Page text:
What will happen to Tacloban Businesses?
by FFE PH News staff
BIR Commissioner Kim Henares
Bureau of Internal Revenue (BIR) commissioner Kim Henares announced on Thursday that businesses that sustained losses due to looting can claim tax deductions on their income tax returns.
The commissioner clarified that the loss will be considered ‘casualty loss’ under the Tax Code, saying ‘If you have losses due to theft, it’s the same as having losses because of the storm.’
However, the commissioner added that businesses must prove that their losses were due to theft before claiming tax deductions. Businesses that were not paid by their insurance companies for the losses may also claim the tax deductions.
To prove that their loss was due to theft, she said the owners must have filed a police report. She said that others may take advantage of the situation, and clarified that ‘Even if their losses were not a result of theft, they say it as so for the deductions. So they really have to prove there was theft.’
Desperate survivors have been seen looting establishments, including malls, garages and homes, to get water and basic necessities. More policemen have been deployed in Tacloban City since the typhoon hit to stop the looting and restore order.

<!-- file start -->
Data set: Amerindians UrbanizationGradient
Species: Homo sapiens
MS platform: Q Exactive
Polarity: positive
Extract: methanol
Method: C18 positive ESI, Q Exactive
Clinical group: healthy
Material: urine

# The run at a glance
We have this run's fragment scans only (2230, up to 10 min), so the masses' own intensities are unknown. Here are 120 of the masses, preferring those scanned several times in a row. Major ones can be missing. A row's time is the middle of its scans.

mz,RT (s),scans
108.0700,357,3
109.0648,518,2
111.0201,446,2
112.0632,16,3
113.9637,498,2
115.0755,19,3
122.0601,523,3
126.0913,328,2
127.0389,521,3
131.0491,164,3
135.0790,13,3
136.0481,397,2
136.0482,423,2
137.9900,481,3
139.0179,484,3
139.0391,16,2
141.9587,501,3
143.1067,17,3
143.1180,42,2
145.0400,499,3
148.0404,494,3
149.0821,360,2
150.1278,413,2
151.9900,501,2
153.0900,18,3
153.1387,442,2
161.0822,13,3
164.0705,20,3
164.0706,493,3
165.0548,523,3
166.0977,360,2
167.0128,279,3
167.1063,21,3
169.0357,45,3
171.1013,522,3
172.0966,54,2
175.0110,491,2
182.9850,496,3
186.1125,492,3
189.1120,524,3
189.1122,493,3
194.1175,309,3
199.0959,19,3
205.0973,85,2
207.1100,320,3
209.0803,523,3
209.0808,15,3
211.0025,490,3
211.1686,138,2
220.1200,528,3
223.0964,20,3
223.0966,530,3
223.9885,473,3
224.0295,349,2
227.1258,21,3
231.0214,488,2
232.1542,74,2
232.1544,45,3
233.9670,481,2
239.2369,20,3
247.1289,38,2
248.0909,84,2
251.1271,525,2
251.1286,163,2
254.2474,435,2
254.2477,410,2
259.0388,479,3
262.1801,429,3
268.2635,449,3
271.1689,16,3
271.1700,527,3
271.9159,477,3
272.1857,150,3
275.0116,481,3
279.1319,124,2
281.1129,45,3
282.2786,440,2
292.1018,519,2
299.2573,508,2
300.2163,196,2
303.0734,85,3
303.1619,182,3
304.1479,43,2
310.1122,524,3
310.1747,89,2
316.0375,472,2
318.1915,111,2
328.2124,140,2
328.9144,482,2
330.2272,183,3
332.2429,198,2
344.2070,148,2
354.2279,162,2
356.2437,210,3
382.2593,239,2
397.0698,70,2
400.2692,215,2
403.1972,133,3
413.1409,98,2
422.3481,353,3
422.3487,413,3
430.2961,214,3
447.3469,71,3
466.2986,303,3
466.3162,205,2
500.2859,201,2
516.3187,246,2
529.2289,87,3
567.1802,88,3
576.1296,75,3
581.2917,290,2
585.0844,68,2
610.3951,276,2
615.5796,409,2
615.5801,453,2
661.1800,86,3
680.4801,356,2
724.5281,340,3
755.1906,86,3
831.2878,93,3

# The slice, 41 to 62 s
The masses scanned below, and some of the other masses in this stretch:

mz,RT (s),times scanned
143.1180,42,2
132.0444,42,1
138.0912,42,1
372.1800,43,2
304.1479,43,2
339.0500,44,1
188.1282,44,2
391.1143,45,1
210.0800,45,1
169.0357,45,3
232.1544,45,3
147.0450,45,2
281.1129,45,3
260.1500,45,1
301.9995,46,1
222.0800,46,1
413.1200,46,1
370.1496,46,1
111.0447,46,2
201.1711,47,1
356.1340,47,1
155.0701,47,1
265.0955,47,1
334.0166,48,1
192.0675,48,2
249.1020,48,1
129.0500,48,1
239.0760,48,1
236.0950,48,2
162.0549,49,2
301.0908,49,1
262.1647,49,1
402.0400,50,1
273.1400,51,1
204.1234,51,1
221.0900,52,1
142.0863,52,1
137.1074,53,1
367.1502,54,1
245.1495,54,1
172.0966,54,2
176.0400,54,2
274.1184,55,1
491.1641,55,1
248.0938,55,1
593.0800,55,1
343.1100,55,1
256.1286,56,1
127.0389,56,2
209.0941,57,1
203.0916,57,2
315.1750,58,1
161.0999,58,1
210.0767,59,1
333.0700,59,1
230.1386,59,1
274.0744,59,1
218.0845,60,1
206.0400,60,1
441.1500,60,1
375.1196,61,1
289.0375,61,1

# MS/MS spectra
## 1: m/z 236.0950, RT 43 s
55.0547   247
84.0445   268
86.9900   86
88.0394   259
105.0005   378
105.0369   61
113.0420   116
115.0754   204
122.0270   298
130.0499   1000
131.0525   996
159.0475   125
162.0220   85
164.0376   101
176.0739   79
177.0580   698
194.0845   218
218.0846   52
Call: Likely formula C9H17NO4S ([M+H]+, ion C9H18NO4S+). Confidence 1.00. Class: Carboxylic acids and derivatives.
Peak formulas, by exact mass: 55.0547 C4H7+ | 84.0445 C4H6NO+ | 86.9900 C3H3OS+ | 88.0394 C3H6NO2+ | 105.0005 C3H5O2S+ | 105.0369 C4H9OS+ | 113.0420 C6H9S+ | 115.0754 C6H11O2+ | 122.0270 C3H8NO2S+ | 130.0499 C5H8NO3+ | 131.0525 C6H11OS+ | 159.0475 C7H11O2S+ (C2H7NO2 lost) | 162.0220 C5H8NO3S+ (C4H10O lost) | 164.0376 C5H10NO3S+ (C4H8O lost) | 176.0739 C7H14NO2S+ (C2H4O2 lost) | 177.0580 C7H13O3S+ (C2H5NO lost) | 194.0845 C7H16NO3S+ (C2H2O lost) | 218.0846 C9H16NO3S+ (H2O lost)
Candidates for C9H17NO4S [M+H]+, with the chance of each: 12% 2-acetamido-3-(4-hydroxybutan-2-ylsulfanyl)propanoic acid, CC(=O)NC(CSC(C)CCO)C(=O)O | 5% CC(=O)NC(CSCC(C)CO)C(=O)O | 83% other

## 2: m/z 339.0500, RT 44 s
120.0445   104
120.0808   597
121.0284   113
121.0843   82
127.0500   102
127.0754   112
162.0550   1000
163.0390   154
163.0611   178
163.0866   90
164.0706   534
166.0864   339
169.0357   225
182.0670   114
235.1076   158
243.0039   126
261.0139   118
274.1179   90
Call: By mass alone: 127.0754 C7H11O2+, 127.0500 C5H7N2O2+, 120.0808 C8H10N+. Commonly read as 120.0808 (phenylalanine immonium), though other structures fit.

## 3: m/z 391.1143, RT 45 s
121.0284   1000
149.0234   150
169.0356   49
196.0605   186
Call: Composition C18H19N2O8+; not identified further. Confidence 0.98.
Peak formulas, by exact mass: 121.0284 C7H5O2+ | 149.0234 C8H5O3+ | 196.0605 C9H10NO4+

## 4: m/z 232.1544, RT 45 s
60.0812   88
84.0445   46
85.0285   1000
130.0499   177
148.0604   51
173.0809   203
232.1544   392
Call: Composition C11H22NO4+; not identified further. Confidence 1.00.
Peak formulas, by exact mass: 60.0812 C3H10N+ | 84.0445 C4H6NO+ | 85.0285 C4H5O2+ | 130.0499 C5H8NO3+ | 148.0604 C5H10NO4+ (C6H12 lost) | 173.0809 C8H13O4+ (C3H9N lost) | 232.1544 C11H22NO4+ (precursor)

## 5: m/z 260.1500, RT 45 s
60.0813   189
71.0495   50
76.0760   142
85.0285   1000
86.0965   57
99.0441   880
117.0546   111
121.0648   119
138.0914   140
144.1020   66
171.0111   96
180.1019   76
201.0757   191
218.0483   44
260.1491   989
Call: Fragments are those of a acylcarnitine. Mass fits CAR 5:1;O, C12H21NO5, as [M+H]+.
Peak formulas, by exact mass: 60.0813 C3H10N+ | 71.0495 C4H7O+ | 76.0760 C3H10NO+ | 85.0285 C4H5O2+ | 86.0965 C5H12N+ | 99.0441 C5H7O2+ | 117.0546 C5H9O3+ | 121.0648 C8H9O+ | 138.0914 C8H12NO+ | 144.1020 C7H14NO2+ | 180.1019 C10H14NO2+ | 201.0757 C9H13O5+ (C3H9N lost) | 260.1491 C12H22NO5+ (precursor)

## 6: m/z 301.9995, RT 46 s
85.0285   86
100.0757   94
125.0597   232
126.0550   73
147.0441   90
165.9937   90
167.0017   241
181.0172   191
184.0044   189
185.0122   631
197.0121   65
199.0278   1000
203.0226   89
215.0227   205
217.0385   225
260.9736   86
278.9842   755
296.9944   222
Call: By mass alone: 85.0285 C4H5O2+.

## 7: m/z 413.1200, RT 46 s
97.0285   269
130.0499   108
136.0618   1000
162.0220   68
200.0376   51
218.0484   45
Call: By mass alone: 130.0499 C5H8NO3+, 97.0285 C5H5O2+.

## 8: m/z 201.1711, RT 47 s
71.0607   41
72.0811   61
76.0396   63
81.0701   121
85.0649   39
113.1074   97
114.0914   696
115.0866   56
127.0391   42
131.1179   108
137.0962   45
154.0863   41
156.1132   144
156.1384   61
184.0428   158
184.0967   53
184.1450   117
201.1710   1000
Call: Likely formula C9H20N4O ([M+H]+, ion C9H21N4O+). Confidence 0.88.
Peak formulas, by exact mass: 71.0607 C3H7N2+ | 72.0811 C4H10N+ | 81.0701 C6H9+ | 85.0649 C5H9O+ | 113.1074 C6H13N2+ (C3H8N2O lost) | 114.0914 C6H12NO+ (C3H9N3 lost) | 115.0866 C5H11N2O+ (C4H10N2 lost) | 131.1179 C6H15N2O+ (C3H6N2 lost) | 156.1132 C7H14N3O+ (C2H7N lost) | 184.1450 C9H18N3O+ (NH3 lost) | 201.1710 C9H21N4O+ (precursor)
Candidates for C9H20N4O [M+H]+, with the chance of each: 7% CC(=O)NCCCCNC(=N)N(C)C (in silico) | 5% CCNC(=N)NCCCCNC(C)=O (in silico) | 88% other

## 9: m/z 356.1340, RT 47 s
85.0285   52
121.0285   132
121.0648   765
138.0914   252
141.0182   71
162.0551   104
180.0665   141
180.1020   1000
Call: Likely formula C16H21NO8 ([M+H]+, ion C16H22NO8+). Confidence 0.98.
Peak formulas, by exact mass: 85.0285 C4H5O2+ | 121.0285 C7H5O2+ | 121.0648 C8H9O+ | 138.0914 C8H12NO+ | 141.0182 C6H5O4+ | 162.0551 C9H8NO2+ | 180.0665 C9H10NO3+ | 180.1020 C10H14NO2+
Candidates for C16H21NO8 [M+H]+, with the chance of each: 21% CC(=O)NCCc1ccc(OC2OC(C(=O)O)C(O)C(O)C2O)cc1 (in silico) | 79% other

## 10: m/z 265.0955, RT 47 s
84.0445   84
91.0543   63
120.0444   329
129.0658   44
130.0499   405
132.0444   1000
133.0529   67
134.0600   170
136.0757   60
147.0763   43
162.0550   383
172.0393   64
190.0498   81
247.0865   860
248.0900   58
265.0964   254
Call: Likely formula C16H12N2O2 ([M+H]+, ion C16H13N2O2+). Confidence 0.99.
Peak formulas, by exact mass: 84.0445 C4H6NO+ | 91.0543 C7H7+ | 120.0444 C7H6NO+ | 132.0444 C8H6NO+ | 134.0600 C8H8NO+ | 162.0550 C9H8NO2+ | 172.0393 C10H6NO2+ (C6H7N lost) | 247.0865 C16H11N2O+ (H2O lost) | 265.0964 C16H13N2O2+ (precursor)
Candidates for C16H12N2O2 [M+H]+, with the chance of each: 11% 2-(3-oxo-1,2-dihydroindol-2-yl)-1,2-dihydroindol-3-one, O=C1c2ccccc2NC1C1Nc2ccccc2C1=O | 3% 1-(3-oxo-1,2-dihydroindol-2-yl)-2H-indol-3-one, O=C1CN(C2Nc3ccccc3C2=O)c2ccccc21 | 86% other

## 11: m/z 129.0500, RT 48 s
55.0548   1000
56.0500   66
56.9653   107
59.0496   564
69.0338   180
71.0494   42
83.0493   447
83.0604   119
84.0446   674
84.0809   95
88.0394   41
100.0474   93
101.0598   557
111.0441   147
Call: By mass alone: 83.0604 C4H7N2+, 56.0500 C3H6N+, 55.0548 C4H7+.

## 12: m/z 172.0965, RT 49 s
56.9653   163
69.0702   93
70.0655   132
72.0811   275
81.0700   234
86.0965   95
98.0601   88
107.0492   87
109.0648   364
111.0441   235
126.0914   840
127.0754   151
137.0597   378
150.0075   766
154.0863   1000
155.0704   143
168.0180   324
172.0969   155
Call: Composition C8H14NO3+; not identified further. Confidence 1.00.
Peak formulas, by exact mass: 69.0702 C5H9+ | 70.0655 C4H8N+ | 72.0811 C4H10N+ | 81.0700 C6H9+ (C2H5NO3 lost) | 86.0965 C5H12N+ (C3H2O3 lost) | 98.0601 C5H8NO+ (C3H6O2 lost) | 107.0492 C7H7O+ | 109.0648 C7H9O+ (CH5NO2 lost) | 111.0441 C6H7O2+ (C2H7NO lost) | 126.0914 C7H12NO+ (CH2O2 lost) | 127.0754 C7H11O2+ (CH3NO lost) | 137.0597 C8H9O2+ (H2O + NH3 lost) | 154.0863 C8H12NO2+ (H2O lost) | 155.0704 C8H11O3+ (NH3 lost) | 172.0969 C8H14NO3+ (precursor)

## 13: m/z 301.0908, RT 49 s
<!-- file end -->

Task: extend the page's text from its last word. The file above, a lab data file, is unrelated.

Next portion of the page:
Meanwhile, Disaster Risk Reduction Network (DRRNet) – Philippines cautioned the public against calling the typhoon victims criminals. Zenaida Delica Willison of DRRNet said ‘Let’s not call them thieves. We don’t know their context, their circumstances.
‘They are hungry and desperate, which is why they are able to do things they would normally not do.’
DRRNet, a civic group composed of organisations, communities and advocates for disaster risk management, clarified that taking basic necessities from business establishments should not be considered ‘looting’ but ‘survival foraging.’
The group said ‘What has been reported in the calamity areas are not massive looting but survival foraging and coping behavior.
‘Even a refrigerator may serve a vital purpose to store important goods when people lose their homes.’
DRRNet said the survivors should be considered resourceful since they are taking the initiative to reestablish their lives while waiting for assistance: ‘People, including the poor, are neither stupid nor silly. They are intelligent and full of resources, even in times of hardships.’
They added that ‘[contrary] to widespread myths, disasters bring out the best in people, e.g. bayanihan, collaboration, mutual help, courageous behavior.’
‘In fact, such a military approach to disaster risk reduction and management may well undermine decades of fantastic work by local communities, NGOs, and other sectors of civil society in the Philippines.’